Tuesday, July 5, 2016


guest post by Vickie Goodwin

photo by Vickie Goodwin
Imagine five days with no TV, radio, very limited cell and Internet service. Let someone else do the cooking and clean up the dishes.

Feel the wind-constant, pasting your shirt to your body, tangling your hair, pulling at your hat. Feel surprise when you realize it stopped sometime while you were taking pictures, watching the sun set over the Red Wall or listening to oral historian Clay Gibbons paint mind pictures of the Hole-in-the-Wall gang and the Johnson County War.

Ride five hours on horse back, walk as the sun and wind vie for the privilege of turning unprotected body parts fiery red, feel the ache in your shoulders from the large quantity of water you must pack to stay hydrated. Or you could just share a four wheel drive vehicle with a guide who knows the stories of the 57,000 acre Willow Creek Ranch and the inhabitants who set up teepee rings, hunted the antelope, deer and rabbits, ate the plants or used them to heal the body. What made this inhospitable location feel so much like home that they returned year and after year? Perhaps it is the same sense of place that makes me believe I could easily spend a week or two in the isolated cabin, alone with my paper and pen.
photo by Vickie Goodwin
Visualize the rustlers and train robbers who slipped down through the elusive hole in the red wall to safety as posses halted in frustration, fearing the very real possibility of ambush.

Write as the ghosts of the past whisper stories in your ear at the site of the original Hole-In-The-Wall ranch.

Smell the sage and taste the red dirt.

Craig Johnson reads from The Highwayman
photo by Vickie Goodwin
Walt Longmire, Sheriff of Absaroka County, disguised as his creator Craig Johnson, drives his pick up in and tickles your imagination with only the beginning of his latest adventure in the Wind River Canyon between Shoshoni and Thermopolis.

In addition, spend four hours a day honing your craft with Tina Wells, author of Crybaby Ranch and Writing Wild and Janet Hubbard, author of twenty-four nonfiction books and three mystery novels set in France: Champagne, Bordeaux and Burgundy.

Share your work. Get honest critiques.

Then sit on the porch of one of the cabins, enjoying wine or beer with your fellow writers, all strangers before this week, talking and sharing as you gather fodder for stories yet to be told.

Find yourself picking up pen and paper and writing, a quick paragraph here, a story prompt there, a complete short story or the beginning of your next novel, memoir or short story. A story wakes you up in the middle of the night insisting it needs to be told and you write it before breakfast.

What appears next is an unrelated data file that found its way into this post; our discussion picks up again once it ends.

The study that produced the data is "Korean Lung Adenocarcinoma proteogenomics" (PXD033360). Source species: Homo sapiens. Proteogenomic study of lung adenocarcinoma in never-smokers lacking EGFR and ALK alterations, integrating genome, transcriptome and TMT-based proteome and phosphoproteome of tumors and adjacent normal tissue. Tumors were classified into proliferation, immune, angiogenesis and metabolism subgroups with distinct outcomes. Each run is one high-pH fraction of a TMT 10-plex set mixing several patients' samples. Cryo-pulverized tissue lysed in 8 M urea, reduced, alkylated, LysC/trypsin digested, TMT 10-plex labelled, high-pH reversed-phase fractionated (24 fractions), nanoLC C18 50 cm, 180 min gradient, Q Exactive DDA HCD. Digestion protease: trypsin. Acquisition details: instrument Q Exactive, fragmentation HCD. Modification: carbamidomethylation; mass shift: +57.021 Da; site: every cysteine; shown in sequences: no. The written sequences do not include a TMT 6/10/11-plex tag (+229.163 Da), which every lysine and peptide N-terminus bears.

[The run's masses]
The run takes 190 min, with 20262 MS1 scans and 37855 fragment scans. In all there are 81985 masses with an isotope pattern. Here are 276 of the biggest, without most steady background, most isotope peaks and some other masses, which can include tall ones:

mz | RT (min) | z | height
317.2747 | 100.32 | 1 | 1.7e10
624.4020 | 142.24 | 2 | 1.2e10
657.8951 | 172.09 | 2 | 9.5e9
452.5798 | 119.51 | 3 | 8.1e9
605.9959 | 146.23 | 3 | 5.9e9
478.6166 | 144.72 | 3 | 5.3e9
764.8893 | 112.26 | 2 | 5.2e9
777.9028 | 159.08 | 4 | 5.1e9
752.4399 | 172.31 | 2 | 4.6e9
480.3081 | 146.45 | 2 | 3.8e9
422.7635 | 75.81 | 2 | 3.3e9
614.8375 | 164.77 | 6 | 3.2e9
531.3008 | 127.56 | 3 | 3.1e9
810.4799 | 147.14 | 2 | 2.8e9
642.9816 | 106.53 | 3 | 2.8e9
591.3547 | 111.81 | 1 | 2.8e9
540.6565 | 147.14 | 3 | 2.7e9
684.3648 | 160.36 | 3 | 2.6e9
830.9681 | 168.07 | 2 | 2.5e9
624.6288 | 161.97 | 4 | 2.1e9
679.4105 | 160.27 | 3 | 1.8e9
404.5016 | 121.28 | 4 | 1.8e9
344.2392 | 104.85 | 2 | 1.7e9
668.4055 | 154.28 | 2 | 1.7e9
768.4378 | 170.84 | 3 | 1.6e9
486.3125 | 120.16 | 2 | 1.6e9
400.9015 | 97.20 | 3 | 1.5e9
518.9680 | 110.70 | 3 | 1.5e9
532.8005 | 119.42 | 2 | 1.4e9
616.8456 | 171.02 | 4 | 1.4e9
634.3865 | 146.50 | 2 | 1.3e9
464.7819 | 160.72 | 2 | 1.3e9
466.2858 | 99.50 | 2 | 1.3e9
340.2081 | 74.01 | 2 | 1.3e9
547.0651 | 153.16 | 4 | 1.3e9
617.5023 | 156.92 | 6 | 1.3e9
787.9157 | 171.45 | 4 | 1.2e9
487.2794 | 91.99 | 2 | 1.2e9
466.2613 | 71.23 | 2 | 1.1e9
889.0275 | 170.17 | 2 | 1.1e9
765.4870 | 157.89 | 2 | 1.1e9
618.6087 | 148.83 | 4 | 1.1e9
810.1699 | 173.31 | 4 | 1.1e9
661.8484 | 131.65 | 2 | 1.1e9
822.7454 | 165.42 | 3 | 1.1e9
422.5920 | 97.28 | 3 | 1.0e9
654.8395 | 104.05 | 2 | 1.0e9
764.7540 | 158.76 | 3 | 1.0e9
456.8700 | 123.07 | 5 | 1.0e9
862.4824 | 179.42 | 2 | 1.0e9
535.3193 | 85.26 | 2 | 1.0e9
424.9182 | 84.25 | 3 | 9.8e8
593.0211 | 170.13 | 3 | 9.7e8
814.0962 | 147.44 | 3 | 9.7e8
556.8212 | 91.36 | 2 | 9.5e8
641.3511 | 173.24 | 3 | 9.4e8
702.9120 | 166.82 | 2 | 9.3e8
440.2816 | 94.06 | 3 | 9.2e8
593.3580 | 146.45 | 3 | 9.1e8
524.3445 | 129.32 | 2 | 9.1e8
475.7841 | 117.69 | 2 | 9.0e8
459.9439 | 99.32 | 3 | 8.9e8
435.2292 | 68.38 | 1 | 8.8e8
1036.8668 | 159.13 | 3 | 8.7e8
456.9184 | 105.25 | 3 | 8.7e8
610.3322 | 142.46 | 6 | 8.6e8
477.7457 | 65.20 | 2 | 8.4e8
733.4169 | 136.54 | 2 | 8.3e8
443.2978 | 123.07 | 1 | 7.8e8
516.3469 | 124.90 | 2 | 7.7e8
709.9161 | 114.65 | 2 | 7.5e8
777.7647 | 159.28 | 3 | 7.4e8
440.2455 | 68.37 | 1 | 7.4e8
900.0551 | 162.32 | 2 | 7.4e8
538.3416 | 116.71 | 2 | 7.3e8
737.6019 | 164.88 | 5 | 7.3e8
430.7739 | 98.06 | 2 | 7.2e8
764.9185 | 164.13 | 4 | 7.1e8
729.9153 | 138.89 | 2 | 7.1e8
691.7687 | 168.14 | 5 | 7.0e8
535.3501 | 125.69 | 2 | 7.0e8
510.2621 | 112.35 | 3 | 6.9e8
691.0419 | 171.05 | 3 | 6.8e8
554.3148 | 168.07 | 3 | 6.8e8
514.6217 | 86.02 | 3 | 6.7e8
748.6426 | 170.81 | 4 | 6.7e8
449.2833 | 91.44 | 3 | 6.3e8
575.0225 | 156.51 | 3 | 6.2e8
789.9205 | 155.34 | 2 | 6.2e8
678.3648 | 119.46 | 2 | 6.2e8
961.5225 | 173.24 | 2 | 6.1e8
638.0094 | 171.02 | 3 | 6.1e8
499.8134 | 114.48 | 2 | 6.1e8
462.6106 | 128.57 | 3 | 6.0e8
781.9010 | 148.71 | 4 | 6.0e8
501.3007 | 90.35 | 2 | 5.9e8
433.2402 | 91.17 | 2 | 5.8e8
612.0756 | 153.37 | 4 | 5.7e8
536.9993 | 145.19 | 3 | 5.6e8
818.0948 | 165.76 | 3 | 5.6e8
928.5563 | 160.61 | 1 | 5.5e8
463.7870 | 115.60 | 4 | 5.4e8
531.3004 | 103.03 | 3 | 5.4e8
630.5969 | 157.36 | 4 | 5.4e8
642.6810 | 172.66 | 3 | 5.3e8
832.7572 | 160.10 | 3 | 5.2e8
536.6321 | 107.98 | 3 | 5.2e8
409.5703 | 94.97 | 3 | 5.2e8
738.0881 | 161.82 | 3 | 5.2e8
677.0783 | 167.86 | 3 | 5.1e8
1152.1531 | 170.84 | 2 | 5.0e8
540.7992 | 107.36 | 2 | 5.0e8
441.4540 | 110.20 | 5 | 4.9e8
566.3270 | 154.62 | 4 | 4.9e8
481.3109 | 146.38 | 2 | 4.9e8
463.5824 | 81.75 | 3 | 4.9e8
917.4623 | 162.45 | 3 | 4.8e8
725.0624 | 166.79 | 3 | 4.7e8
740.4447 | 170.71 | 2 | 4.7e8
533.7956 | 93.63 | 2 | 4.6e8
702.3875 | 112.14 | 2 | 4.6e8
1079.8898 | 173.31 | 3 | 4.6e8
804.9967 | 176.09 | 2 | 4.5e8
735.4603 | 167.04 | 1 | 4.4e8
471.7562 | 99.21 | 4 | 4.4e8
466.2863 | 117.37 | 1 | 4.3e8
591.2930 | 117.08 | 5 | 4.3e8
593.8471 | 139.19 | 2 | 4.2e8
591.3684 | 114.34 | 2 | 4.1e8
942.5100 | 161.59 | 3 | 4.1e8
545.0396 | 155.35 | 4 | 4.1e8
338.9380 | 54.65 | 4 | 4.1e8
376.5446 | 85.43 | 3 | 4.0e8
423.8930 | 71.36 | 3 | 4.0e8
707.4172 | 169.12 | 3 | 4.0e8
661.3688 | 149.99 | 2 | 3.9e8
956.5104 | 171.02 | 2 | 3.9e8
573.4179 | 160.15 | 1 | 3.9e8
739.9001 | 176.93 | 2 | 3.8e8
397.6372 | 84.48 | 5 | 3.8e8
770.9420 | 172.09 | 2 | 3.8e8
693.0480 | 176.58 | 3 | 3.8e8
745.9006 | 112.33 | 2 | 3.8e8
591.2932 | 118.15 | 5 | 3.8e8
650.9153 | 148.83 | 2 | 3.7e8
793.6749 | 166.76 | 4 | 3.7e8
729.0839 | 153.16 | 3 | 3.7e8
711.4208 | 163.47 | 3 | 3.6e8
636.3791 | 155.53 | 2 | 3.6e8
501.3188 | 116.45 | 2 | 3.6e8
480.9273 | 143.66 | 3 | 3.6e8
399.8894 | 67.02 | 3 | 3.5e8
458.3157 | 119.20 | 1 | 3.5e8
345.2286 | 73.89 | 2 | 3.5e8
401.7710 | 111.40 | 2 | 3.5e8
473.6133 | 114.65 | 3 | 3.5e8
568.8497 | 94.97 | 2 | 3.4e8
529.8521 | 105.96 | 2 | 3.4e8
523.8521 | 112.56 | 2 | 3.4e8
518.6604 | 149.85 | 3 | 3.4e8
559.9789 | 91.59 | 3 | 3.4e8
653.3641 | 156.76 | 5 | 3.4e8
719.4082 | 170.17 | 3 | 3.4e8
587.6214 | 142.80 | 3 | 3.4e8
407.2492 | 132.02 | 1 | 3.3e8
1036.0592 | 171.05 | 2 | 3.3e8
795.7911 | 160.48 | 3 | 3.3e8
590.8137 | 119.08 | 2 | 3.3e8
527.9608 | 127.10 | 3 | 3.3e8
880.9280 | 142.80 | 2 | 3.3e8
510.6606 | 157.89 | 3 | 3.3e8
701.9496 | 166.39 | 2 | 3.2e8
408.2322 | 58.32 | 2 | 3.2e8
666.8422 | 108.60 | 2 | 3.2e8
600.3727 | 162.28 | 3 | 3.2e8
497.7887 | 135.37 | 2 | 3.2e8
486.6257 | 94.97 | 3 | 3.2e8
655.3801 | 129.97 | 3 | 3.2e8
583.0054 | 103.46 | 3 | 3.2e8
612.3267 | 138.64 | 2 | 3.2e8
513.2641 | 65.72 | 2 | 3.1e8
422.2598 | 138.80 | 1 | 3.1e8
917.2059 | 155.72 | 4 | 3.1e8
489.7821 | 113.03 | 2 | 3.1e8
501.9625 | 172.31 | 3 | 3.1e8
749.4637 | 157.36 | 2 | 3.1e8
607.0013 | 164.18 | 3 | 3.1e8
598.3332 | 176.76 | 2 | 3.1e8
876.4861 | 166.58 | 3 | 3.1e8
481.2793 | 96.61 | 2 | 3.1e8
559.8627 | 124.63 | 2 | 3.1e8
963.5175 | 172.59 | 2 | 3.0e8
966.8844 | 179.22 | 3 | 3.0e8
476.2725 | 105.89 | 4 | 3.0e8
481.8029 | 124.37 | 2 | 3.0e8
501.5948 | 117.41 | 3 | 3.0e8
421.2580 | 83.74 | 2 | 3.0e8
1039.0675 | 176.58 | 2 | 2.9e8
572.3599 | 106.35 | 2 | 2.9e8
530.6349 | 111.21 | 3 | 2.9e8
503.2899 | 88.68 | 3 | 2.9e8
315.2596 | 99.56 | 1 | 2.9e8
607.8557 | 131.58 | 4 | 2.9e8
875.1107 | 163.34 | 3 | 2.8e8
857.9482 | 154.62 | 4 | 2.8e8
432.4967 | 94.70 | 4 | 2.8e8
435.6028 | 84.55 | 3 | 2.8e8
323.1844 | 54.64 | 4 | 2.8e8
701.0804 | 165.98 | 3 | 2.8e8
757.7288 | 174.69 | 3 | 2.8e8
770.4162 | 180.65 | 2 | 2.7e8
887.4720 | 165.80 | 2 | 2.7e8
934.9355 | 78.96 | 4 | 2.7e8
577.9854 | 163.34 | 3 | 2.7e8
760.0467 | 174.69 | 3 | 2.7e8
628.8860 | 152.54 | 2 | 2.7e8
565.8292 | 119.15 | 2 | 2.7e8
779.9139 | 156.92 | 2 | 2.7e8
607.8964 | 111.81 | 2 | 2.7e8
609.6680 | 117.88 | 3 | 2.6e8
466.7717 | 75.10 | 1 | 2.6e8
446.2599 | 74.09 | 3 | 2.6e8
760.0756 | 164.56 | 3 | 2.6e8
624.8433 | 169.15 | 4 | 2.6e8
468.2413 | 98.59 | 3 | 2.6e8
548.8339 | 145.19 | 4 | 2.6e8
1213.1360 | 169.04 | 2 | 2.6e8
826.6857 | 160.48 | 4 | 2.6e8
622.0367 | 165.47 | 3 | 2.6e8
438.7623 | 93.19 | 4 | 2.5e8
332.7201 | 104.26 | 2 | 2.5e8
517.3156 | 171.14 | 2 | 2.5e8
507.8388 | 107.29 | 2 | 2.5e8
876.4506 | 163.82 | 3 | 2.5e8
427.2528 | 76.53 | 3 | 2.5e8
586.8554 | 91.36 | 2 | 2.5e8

Of course this is all imagination. Nothing could be that perfect.

Or could it?

photo by Vickie Goodwin
Lynn chimes in…

Vickie was surfing through Facebook in early March of this year when she happened upon a post that Susan Vittitow Mark had shared...all about the Willow Creek Ranch Writing Workshop: June 12 – 18, 2016 at the infamous Hole in the Wall, near Kaycee, Wyoming.

Turns out the Hole in the Wall holds a special place in Vickie’s heart so she knew she had to go. As is obvious from her post, the workshop was a pretty charmed experience for her. She plans on doing it again next year.

I was talking with Vickie at the Wyoming Writers, Inc. conference (we were in the nonfiction critique session together) and she told me a little bit about this workshop. I tinged green, but kept smiling and tried not to show it.

Then I said, “Boy, I’m sure our blog readers would like to hear about that.”

And now you have.

For more information on upcoming Willow Creek Ranch Writing Workshops, visit Janet Hubbard at www.janethubbard.com or Tina Welling at www.tinawelling.com/.

Vickie Goodwin writes both fiction and nonfiction. She earned 1st place for her nonfiction stories "Dateline Wyoming" (2012) and "Visiting the Prison" (2013) in the Wyoming Writers, Inc. contest. "Goodbye" earned 1st place in the 2014 Short and Sweet category. 

She lives in Douglas, Wyoming with her favorite husband and their cat Smokey. She has two pretty good kids and two fantastic granddaughters.


  1. Vickie, this is so perfectly told the tears leaked out of my eyes in pure joy and remembrance. Yes, yes it can be that perfect and was. Thankyou.

  2. Well, I don't know if the workshop is that really really good or if Vicki is a really really good writer. Probably both, given how well she's done in the WWI contests. If I go, can I wear my Absaroka County Sheriff's baseball cap? This sounds like a wonderful experience. Hope I can somehow make it sometime.

  3. Art, it really, really was that good. Quarantined Vickie is a really really good writer !

  4. Beautiful description of our workshop at Willow Creek Ranch. It was all that Vickie said. And we're going to do it once more this summer. Would love to have you join us. Limited to 10 writers. Contact me with any questions. Tina@TinaWelling.com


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